At this site the landscape transforms ranging from the contrast between the blue sky and the green vegetation and the grey days with cold, foggy weather, typical of one of the most rigorous winters in Brazil.
The monolithic piece is permeated by a garden that connects the building to its surrounding natural landscape. Through its courtyard scheme, the house gains an inner garden that frames the view of the neighboring preserved trees and, at the same time, provides privacy to the internal spaces.
The program follows the owners’ requirement for a single-storey urban house with a large garage to accommodate their simple antique car collection.
Resulting in a single-floor volume, the square floor plan is divided into three sectors. The two opposing sectors are equal in size and accommodate the garage on one side and the house on the other. These spaces are articulated by a service area and a barbecue space, connected to an external deck and to the garden.
From the outside, the house presents itself as a closed and austere block, whereas, from the
inner courtyard, it transforms into transparent, revealing facades with wide windows that integrate house and garden. The internal patio becomes an introspective, contemplative space that acts as a connection between the different sectors of the program. The lineal opening of the garage facade provides a partial view of the parked cars, integrating them to the residential area.
The programmatic organization of the house pursues, at the same time, the fluidity of the domestic areas and the quality of the internal spaces, especially in terms of abundant natural light and visual connection to the exterior. Each space establishes a unique relationship with the other rooms as well as with the surrounding views. A series of sliding doors organizes and delimits the social and private areas, conforming a large intimate space for the couple’s daily life.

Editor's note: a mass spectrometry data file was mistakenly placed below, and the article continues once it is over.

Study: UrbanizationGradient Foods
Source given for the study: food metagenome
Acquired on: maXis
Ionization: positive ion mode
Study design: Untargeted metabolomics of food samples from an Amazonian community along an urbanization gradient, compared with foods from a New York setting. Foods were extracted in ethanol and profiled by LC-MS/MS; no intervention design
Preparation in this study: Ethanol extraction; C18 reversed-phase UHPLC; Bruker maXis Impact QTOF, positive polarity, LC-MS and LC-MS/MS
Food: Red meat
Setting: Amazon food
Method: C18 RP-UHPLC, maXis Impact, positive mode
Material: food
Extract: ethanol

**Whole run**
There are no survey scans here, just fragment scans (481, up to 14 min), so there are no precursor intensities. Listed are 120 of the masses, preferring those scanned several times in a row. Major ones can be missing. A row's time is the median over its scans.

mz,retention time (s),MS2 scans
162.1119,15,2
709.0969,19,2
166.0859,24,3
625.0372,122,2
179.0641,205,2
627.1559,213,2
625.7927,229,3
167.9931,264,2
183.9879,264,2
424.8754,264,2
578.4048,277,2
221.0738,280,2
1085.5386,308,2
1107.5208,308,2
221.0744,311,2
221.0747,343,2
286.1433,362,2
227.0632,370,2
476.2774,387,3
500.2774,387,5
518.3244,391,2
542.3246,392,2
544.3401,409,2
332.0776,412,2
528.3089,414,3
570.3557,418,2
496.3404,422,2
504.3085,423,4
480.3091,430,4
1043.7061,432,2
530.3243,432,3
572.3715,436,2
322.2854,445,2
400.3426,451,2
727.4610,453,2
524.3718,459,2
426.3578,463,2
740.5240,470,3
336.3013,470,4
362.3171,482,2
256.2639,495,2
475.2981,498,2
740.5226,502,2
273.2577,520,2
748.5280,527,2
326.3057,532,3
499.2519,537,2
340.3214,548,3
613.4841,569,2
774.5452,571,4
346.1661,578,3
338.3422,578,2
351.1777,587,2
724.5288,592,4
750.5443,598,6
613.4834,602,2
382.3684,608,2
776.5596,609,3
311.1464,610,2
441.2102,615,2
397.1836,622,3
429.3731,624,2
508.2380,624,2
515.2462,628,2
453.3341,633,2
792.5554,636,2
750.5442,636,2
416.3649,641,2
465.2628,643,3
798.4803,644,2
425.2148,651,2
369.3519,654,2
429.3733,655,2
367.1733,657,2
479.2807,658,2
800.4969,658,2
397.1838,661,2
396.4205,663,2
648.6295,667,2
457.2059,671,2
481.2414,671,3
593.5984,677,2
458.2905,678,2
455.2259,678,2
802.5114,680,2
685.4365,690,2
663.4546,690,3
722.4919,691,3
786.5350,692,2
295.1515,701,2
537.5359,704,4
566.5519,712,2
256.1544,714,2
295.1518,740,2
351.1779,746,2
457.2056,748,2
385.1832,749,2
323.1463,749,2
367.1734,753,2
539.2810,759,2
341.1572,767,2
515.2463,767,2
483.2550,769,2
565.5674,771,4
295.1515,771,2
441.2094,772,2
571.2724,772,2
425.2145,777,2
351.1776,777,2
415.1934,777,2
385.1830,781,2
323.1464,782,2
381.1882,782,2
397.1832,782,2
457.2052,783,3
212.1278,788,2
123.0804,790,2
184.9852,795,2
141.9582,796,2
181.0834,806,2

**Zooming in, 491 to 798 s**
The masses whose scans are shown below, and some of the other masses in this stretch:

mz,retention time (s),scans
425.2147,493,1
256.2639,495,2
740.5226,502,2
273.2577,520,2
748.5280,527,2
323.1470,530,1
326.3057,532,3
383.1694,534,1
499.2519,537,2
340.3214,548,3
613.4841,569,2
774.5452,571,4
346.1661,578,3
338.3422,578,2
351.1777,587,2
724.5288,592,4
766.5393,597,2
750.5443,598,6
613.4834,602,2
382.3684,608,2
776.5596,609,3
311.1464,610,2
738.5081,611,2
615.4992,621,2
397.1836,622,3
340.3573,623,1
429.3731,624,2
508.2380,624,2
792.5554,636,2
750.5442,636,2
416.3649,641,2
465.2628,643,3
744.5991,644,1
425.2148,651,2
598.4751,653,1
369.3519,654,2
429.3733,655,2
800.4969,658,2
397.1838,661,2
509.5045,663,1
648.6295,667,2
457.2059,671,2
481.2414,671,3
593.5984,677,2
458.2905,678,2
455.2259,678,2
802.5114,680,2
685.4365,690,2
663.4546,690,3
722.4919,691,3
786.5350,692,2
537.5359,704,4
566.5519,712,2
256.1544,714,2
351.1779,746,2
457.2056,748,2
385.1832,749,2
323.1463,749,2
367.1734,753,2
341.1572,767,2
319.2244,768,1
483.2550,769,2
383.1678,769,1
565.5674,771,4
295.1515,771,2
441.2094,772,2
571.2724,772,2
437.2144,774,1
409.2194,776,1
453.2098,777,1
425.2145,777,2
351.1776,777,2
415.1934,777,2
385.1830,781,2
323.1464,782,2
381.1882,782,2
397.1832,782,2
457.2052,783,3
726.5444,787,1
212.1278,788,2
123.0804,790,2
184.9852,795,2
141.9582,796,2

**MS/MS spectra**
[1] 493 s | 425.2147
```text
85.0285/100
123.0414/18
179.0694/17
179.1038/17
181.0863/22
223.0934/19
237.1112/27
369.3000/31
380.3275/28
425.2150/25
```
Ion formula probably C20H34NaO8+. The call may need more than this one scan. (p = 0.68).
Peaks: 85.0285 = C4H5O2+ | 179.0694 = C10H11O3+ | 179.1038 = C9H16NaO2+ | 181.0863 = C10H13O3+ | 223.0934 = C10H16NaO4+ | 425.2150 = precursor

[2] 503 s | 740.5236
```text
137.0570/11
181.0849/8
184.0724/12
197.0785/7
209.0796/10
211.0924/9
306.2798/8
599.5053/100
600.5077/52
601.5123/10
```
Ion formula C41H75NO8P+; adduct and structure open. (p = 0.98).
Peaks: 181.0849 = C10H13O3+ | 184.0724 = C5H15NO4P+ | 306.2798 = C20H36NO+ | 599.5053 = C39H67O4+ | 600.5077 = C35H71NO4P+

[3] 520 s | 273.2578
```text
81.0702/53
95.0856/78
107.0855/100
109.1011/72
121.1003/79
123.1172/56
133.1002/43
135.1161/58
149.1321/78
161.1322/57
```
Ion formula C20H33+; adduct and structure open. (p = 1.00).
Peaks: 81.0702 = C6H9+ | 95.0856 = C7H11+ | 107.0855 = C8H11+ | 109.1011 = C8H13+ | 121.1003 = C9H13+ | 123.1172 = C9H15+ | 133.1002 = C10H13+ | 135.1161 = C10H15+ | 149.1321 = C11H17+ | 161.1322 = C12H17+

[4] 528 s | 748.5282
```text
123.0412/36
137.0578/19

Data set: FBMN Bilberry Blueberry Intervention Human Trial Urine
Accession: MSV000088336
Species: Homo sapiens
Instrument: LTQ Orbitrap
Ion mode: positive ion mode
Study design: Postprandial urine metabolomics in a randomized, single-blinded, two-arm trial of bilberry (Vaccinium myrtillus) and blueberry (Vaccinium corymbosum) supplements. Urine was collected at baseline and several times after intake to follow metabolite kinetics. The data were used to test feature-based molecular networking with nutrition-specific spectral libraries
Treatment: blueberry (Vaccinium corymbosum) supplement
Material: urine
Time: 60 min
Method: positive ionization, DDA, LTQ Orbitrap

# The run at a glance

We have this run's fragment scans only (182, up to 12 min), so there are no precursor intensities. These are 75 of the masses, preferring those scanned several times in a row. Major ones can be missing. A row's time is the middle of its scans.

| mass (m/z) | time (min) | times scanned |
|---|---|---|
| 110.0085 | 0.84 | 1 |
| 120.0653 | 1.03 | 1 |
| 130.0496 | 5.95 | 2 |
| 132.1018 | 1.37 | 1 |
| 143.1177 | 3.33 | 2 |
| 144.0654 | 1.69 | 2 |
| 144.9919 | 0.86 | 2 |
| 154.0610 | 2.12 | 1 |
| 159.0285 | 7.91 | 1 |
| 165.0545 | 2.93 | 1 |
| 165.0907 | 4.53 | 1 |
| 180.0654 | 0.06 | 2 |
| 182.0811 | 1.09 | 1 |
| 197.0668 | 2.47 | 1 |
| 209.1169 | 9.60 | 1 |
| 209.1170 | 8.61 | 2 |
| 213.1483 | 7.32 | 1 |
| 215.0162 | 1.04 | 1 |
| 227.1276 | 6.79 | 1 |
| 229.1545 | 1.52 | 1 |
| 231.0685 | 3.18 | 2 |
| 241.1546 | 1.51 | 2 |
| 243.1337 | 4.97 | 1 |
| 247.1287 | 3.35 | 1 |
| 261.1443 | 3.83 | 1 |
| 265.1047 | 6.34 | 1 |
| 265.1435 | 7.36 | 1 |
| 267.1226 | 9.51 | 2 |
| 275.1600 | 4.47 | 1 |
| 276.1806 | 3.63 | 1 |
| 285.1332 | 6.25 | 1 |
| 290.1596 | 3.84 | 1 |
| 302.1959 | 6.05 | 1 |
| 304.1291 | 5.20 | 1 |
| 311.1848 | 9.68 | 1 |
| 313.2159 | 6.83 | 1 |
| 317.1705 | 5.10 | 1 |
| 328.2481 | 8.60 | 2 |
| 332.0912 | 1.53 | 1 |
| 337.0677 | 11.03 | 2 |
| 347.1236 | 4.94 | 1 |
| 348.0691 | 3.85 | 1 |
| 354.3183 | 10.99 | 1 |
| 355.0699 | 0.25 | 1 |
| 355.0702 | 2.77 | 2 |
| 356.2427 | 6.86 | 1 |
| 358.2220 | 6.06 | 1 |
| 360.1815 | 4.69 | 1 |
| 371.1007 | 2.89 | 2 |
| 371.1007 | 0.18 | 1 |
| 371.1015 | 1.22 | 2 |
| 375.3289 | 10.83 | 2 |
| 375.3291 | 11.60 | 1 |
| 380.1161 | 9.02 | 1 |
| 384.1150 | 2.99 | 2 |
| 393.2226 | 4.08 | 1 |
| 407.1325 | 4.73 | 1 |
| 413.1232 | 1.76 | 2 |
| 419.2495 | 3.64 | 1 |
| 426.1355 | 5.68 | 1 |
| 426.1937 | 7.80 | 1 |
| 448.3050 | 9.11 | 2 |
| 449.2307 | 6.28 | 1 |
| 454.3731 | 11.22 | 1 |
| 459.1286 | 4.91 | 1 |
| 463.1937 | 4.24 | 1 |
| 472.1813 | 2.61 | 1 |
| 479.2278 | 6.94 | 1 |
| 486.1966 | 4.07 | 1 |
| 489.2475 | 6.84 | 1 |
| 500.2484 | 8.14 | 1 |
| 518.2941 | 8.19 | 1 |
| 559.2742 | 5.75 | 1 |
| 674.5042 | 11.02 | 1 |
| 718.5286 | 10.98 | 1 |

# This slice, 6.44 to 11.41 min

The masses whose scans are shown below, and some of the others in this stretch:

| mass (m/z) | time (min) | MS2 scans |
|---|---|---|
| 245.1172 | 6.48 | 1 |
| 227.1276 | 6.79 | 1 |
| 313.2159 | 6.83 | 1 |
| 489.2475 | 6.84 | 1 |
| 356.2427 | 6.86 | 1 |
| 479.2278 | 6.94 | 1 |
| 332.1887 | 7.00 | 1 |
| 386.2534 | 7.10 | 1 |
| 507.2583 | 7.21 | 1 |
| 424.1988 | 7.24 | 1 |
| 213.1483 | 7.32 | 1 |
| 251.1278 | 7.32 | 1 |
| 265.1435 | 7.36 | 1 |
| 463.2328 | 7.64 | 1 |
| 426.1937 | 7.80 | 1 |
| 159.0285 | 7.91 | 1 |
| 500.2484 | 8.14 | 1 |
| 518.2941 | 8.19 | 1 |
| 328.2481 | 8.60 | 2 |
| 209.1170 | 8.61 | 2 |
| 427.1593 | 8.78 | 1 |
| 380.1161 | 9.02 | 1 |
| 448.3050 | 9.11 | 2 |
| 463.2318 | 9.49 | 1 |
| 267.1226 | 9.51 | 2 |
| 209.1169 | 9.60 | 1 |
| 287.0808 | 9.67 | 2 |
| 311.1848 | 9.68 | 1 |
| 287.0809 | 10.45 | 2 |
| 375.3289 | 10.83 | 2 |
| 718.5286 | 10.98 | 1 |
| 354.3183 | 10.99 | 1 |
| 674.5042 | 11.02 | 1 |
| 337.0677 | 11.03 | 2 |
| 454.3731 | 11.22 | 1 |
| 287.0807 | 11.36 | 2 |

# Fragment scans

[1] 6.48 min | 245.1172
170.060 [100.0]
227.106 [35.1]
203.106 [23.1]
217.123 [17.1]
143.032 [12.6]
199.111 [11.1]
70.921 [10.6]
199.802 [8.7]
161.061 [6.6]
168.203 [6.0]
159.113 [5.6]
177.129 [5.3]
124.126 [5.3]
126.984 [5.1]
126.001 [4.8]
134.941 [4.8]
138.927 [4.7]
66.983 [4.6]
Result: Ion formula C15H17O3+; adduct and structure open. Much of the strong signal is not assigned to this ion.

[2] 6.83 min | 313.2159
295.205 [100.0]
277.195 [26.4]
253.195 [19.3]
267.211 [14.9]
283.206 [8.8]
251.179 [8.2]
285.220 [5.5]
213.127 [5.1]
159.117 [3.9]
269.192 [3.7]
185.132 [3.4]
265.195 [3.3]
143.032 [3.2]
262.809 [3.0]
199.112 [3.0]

The restricted budget influenced the selection of materials and technologies employed in the construction. The focus was the viability of the project as well as a reduced maintenance cost. The design combines a concrete structure for the base [foundation, slabs and fixed furniture] and a metallic structure for the columns and beams. The exterior walls and the roof are cladded with the same metal roofing panels, which, along with the wooden cladding in the main facade, compose a monolithic volume.
The exterior and interior surfaces combine wood, glass and metal as a reflection of both industrial and artisanal aspects of the nature of the construction process.
The dark aesthetic of the exterior materials alludes to the local technique traditionally employed in the treatment of wooden houses, resulting in a simple architecture, fully capable of integrating itself to the surrounding landscape.